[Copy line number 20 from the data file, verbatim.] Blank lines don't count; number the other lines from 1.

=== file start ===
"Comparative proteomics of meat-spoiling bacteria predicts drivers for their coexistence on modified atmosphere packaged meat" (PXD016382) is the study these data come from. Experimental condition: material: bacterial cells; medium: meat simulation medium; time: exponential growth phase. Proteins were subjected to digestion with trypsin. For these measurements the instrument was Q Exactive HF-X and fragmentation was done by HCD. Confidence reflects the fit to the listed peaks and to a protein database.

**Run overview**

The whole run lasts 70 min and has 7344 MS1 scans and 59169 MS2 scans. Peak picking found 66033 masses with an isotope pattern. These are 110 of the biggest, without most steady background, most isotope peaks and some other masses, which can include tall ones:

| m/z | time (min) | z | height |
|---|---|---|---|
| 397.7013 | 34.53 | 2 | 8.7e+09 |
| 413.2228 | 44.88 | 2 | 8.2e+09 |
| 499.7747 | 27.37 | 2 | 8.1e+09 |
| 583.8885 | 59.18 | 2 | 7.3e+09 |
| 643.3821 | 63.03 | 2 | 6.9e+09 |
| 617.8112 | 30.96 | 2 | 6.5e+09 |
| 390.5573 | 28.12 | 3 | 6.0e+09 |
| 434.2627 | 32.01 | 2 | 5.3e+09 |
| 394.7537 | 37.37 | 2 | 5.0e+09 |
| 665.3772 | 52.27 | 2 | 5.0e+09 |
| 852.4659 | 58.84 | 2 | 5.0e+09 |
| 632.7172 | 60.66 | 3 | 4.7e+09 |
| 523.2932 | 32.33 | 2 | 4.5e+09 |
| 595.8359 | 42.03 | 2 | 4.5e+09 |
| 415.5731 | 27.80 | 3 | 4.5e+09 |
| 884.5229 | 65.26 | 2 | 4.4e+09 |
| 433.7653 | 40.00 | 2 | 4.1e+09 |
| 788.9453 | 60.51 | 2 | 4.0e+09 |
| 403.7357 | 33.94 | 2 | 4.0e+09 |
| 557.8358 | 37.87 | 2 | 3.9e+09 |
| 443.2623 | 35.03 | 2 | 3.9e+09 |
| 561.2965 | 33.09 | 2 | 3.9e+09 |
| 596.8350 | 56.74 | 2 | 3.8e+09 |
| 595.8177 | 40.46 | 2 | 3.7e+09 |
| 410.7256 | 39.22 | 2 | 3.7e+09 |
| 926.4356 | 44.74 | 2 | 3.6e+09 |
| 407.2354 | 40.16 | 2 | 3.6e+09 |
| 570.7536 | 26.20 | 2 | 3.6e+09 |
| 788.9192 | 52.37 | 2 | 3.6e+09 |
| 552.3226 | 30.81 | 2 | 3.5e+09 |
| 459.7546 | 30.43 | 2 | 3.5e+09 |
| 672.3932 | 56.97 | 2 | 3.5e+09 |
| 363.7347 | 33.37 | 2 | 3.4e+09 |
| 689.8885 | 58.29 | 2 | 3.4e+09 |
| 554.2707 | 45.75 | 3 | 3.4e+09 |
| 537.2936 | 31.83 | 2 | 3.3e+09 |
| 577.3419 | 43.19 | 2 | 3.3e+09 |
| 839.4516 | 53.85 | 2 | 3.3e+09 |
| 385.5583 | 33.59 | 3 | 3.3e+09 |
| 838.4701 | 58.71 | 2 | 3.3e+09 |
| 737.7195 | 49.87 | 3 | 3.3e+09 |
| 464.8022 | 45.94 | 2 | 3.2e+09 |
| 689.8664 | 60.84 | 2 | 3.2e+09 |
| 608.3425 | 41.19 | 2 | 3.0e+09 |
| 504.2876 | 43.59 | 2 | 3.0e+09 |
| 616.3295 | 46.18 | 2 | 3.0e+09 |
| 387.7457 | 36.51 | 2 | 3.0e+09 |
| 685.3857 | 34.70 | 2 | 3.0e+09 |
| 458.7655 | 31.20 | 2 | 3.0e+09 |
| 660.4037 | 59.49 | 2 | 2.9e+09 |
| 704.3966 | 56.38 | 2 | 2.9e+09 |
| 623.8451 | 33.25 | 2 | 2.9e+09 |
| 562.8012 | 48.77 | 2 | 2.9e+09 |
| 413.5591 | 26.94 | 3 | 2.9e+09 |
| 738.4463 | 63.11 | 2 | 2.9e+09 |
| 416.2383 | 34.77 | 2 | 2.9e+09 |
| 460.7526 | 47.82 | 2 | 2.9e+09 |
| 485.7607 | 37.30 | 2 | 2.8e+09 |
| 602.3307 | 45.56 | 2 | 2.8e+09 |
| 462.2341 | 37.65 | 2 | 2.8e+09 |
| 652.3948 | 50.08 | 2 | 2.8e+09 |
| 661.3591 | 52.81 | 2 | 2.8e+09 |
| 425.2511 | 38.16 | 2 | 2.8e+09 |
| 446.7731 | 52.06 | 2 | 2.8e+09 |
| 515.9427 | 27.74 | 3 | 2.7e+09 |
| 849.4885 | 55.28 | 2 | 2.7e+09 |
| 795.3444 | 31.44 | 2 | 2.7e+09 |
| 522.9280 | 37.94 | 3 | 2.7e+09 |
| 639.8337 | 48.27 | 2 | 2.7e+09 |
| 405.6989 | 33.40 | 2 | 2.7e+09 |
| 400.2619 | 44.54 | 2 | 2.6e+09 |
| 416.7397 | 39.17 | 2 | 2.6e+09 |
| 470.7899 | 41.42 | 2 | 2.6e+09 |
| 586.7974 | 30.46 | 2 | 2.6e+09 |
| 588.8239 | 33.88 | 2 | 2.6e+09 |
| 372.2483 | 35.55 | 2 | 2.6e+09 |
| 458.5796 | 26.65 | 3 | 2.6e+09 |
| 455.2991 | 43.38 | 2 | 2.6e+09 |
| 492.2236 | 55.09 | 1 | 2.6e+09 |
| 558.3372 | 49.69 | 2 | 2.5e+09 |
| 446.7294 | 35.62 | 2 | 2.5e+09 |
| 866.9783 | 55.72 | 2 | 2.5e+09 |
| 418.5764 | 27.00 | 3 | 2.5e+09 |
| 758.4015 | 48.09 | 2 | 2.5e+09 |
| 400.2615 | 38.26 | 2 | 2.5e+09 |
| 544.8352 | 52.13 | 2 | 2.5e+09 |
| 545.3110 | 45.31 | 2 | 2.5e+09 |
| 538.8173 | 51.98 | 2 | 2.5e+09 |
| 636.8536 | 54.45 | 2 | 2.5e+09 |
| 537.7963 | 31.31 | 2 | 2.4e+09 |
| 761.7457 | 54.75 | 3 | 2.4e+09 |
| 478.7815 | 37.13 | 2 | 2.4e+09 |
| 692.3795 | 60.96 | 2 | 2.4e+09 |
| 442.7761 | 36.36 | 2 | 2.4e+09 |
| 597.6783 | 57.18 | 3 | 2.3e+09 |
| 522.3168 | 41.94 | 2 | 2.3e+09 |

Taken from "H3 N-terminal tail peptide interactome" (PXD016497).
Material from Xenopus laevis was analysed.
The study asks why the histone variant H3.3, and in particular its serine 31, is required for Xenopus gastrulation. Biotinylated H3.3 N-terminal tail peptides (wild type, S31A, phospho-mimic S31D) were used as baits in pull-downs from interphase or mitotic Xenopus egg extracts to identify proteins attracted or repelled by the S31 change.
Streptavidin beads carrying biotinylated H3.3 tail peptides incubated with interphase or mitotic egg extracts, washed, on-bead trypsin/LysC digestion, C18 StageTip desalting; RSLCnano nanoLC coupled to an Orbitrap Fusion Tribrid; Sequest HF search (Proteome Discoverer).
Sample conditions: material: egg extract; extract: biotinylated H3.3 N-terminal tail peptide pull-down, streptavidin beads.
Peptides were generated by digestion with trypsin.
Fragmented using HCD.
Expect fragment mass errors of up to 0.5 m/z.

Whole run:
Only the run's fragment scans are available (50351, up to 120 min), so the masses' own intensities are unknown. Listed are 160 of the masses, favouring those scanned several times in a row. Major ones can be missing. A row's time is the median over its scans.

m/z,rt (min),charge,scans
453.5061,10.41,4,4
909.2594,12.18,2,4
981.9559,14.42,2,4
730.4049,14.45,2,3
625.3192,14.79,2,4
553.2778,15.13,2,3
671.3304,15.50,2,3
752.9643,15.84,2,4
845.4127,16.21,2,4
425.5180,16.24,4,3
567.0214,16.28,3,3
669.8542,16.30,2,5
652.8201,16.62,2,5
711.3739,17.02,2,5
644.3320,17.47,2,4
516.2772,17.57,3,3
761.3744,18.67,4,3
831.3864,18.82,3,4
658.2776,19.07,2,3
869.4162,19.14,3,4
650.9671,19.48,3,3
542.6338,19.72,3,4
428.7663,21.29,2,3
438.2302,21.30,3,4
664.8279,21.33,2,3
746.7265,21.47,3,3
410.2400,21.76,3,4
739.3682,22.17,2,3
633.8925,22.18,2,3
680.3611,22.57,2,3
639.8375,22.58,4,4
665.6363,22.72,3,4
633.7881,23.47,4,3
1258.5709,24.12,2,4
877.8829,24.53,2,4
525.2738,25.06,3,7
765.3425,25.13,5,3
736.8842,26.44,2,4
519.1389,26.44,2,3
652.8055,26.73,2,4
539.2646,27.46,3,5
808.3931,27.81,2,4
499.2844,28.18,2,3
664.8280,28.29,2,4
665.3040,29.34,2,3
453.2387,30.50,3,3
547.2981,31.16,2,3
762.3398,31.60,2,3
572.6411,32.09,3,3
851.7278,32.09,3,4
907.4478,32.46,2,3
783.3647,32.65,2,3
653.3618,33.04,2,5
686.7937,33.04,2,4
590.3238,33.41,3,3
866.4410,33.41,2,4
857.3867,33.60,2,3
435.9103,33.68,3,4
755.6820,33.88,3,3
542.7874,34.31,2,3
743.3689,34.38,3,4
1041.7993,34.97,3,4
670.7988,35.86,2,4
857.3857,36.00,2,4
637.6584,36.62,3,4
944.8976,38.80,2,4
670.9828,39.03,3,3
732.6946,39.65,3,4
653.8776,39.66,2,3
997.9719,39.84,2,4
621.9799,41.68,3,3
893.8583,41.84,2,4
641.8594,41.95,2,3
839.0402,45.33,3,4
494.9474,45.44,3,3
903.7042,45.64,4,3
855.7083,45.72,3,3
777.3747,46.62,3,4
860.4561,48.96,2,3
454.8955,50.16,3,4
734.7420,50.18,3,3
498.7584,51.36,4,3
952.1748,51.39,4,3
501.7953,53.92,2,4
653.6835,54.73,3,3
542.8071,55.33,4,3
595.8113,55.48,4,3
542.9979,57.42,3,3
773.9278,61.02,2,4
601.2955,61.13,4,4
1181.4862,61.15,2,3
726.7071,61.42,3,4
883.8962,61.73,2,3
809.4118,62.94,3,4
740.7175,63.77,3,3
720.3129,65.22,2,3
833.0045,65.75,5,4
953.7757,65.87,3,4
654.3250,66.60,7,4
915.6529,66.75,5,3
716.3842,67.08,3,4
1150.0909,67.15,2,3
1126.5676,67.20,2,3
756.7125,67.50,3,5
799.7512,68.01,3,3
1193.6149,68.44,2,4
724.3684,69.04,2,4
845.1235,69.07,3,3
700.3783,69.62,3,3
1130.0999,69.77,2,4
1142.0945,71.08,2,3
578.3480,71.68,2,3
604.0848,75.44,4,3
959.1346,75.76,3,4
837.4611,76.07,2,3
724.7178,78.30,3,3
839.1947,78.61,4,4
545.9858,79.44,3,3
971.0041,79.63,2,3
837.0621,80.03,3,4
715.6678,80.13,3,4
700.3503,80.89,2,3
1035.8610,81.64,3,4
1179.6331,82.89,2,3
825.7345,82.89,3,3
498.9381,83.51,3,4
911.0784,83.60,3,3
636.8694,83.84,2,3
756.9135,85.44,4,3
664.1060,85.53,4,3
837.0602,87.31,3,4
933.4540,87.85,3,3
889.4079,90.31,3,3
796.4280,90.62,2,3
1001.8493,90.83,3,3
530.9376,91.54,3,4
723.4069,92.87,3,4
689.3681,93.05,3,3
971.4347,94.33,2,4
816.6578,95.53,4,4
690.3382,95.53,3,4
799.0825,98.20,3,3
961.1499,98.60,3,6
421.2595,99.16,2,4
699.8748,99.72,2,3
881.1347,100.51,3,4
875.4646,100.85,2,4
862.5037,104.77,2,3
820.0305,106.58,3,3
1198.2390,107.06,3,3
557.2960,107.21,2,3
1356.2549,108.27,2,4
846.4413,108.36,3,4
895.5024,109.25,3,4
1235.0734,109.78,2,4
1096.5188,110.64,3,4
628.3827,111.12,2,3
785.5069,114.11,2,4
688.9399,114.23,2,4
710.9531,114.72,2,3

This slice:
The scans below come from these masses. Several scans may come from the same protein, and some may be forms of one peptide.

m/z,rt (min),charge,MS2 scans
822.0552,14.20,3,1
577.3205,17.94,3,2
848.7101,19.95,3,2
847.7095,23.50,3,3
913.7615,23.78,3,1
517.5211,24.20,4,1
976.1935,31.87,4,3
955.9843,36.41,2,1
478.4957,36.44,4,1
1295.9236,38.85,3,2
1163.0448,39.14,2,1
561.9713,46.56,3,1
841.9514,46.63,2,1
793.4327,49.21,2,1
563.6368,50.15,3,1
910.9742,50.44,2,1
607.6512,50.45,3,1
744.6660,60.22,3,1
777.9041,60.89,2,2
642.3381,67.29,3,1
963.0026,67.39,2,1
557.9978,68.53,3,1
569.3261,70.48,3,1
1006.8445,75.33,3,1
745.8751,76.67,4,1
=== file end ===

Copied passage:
| 415.5731 | 27.80 | 3 | 4.5e+09 |